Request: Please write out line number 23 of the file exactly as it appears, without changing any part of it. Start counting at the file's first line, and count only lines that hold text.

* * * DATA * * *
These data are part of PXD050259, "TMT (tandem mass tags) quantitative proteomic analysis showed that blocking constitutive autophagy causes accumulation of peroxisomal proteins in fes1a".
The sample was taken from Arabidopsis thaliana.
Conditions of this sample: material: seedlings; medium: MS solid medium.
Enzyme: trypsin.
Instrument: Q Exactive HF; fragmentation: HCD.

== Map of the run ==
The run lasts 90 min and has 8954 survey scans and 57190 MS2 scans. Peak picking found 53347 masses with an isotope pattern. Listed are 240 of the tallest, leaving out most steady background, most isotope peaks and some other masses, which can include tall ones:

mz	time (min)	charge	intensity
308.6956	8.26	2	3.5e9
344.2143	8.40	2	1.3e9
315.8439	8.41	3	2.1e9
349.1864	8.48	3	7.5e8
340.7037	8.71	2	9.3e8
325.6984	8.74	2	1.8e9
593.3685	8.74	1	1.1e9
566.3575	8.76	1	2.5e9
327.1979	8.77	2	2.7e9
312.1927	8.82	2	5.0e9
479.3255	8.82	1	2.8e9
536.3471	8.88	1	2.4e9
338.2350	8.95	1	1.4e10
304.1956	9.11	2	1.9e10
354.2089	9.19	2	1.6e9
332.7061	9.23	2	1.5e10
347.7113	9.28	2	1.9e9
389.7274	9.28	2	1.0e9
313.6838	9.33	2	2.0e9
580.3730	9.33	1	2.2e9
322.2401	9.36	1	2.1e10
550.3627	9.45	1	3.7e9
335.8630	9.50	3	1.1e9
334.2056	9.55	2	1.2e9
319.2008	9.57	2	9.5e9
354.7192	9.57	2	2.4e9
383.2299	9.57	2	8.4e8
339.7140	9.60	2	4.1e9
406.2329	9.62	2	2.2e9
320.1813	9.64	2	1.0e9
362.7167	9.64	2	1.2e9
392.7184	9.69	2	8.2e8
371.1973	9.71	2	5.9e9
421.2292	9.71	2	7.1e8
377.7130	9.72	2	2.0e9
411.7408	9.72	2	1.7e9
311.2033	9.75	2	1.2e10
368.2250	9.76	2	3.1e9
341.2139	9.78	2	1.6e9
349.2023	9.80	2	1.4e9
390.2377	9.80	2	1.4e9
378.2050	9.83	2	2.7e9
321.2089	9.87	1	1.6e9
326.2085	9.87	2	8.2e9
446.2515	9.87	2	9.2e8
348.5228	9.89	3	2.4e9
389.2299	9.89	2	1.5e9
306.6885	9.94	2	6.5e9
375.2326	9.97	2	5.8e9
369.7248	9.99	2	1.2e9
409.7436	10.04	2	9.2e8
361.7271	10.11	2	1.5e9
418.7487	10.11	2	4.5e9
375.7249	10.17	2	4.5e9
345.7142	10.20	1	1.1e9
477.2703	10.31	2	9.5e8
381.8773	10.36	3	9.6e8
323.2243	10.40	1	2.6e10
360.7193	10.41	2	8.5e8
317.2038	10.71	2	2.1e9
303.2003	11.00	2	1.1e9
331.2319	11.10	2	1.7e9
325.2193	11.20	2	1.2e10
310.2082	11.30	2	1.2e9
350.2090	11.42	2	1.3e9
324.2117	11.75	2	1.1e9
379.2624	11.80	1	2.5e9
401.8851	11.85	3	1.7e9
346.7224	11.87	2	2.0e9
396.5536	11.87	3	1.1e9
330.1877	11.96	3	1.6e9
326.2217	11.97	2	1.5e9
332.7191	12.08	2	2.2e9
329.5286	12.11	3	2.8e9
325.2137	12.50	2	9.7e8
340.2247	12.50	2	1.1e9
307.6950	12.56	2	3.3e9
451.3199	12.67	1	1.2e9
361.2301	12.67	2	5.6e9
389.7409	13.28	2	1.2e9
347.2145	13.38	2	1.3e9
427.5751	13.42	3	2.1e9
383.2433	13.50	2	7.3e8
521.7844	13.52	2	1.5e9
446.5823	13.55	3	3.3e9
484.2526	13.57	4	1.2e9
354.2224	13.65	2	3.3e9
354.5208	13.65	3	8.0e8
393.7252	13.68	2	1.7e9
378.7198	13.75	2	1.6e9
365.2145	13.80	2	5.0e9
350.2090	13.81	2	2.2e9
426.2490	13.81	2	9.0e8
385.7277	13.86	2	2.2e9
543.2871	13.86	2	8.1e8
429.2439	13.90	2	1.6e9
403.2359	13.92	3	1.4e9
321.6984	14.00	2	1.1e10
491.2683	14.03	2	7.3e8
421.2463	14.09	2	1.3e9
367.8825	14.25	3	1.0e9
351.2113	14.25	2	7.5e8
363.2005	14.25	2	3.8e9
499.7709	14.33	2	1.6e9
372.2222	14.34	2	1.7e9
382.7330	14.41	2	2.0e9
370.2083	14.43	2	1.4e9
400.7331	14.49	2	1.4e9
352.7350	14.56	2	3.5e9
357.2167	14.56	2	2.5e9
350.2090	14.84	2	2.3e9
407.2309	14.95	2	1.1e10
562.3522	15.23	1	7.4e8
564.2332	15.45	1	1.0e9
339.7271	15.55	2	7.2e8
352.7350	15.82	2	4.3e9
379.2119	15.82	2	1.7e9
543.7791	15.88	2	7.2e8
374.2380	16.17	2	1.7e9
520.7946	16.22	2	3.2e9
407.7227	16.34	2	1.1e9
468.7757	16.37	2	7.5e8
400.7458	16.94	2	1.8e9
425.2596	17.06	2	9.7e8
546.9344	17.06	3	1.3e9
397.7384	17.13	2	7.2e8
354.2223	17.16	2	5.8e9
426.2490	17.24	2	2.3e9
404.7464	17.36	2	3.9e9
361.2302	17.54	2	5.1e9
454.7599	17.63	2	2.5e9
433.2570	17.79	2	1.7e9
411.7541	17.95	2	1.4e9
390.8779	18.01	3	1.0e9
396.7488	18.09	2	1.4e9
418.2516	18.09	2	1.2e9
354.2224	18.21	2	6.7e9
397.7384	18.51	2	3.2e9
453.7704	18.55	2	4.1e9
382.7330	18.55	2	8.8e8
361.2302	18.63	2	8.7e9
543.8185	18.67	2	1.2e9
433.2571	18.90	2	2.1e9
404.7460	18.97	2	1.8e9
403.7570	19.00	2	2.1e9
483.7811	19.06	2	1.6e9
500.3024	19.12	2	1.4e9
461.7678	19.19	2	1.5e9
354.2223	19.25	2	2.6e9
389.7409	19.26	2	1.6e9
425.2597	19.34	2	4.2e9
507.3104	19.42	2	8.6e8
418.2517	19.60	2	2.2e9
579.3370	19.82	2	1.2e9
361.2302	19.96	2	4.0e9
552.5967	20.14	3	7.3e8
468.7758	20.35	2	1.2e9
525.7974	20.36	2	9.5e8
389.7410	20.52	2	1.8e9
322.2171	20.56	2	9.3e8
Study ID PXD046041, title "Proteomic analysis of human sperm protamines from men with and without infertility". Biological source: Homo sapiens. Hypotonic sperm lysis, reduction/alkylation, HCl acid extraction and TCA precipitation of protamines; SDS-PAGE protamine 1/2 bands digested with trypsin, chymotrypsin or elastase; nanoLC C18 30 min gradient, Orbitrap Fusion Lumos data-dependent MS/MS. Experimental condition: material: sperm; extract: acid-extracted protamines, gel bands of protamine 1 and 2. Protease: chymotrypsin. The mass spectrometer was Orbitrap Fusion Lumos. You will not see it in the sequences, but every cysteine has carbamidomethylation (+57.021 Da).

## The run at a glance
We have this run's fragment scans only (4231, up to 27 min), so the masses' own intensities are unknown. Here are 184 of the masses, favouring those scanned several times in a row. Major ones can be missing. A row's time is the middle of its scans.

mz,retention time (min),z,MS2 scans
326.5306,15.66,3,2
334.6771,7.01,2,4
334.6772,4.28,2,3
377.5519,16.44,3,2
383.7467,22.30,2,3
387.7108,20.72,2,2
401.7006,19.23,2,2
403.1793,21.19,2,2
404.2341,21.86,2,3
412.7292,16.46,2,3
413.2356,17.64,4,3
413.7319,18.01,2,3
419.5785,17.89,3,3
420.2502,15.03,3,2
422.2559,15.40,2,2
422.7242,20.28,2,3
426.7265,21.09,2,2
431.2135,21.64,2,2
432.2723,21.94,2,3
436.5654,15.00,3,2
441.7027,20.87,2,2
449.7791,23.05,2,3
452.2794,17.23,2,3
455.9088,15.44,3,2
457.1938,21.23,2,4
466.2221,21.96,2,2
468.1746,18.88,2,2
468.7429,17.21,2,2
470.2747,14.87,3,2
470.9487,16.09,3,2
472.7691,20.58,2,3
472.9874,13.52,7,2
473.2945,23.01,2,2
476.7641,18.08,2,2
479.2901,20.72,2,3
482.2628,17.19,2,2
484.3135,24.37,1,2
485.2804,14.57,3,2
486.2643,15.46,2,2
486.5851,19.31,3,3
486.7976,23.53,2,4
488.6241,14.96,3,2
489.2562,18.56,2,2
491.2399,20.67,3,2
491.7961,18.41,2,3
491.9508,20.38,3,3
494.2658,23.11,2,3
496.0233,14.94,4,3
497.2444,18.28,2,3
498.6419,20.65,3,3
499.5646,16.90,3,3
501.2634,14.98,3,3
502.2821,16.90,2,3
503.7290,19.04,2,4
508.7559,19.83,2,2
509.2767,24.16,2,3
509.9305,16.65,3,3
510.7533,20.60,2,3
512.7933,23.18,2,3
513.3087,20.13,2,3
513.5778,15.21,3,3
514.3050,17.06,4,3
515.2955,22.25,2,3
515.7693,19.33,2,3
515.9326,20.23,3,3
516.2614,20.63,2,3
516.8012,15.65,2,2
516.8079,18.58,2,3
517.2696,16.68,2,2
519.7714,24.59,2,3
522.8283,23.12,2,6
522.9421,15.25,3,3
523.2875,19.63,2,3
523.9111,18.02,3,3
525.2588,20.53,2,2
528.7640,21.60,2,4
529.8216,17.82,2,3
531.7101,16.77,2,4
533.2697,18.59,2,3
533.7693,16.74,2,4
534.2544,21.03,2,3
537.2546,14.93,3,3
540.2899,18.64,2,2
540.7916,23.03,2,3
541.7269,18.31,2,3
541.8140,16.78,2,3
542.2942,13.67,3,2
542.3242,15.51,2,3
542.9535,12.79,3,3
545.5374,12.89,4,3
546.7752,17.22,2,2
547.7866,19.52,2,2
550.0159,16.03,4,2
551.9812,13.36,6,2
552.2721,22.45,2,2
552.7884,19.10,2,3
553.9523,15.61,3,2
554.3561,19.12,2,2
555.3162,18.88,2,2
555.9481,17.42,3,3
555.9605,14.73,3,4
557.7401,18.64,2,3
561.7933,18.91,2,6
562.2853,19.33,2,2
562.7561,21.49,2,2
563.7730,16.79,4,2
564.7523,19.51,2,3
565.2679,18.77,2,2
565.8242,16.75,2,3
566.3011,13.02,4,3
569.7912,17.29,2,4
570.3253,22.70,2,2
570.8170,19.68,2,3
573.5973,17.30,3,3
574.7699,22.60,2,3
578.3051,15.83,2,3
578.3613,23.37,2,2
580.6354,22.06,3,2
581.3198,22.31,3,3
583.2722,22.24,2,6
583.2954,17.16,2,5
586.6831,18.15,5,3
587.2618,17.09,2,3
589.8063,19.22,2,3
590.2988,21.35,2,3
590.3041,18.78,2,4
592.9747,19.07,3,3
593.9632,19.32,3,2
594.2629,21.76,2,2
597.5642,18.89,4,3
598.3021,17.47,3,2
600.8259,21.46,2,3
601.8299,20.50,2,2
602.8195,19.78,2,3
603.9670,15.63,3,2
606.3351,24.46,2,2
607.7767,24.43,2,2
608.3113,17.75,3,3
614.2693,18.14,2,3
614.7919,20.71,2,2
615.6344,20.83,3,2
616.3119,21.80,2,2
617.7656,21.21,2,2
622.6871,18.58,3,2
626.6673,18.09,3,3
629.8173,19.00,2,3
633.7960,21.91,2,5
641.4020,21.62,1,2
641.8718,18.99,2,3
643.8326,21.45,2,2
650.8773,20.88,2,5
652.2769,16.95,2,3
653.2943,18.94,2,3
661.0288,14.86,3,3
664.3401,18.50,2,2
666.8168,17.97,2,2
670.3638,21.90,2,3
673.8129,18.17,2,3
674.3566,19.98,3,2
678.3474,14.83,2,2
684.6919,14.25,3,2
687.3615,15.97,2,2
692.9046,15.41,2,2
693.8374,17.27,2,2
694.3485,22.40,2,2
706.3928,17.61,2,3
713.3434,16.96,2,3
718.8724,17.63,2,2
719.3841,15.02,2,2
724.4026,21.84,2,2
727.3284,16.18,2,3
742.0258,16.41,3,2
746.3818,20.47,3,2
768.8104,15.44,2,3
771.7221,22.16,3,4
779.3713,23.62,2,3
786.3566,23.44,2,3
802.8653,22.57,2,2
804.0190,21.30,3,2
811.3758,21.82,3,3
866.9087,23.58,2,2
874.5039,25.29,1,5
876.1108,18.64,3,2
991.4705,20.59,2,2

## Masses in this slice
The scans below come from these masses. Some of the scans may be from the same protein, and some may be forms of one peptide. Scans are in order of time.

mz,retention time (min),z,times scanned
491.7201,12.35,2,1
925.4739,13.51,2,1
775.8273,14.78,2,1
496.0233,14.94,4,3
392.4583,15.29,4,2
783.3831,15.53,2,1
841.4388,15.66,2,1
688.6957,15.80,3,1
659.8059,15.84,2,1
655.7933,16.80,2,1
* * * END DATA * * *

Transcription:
354.2089	9.19	2	1.6e9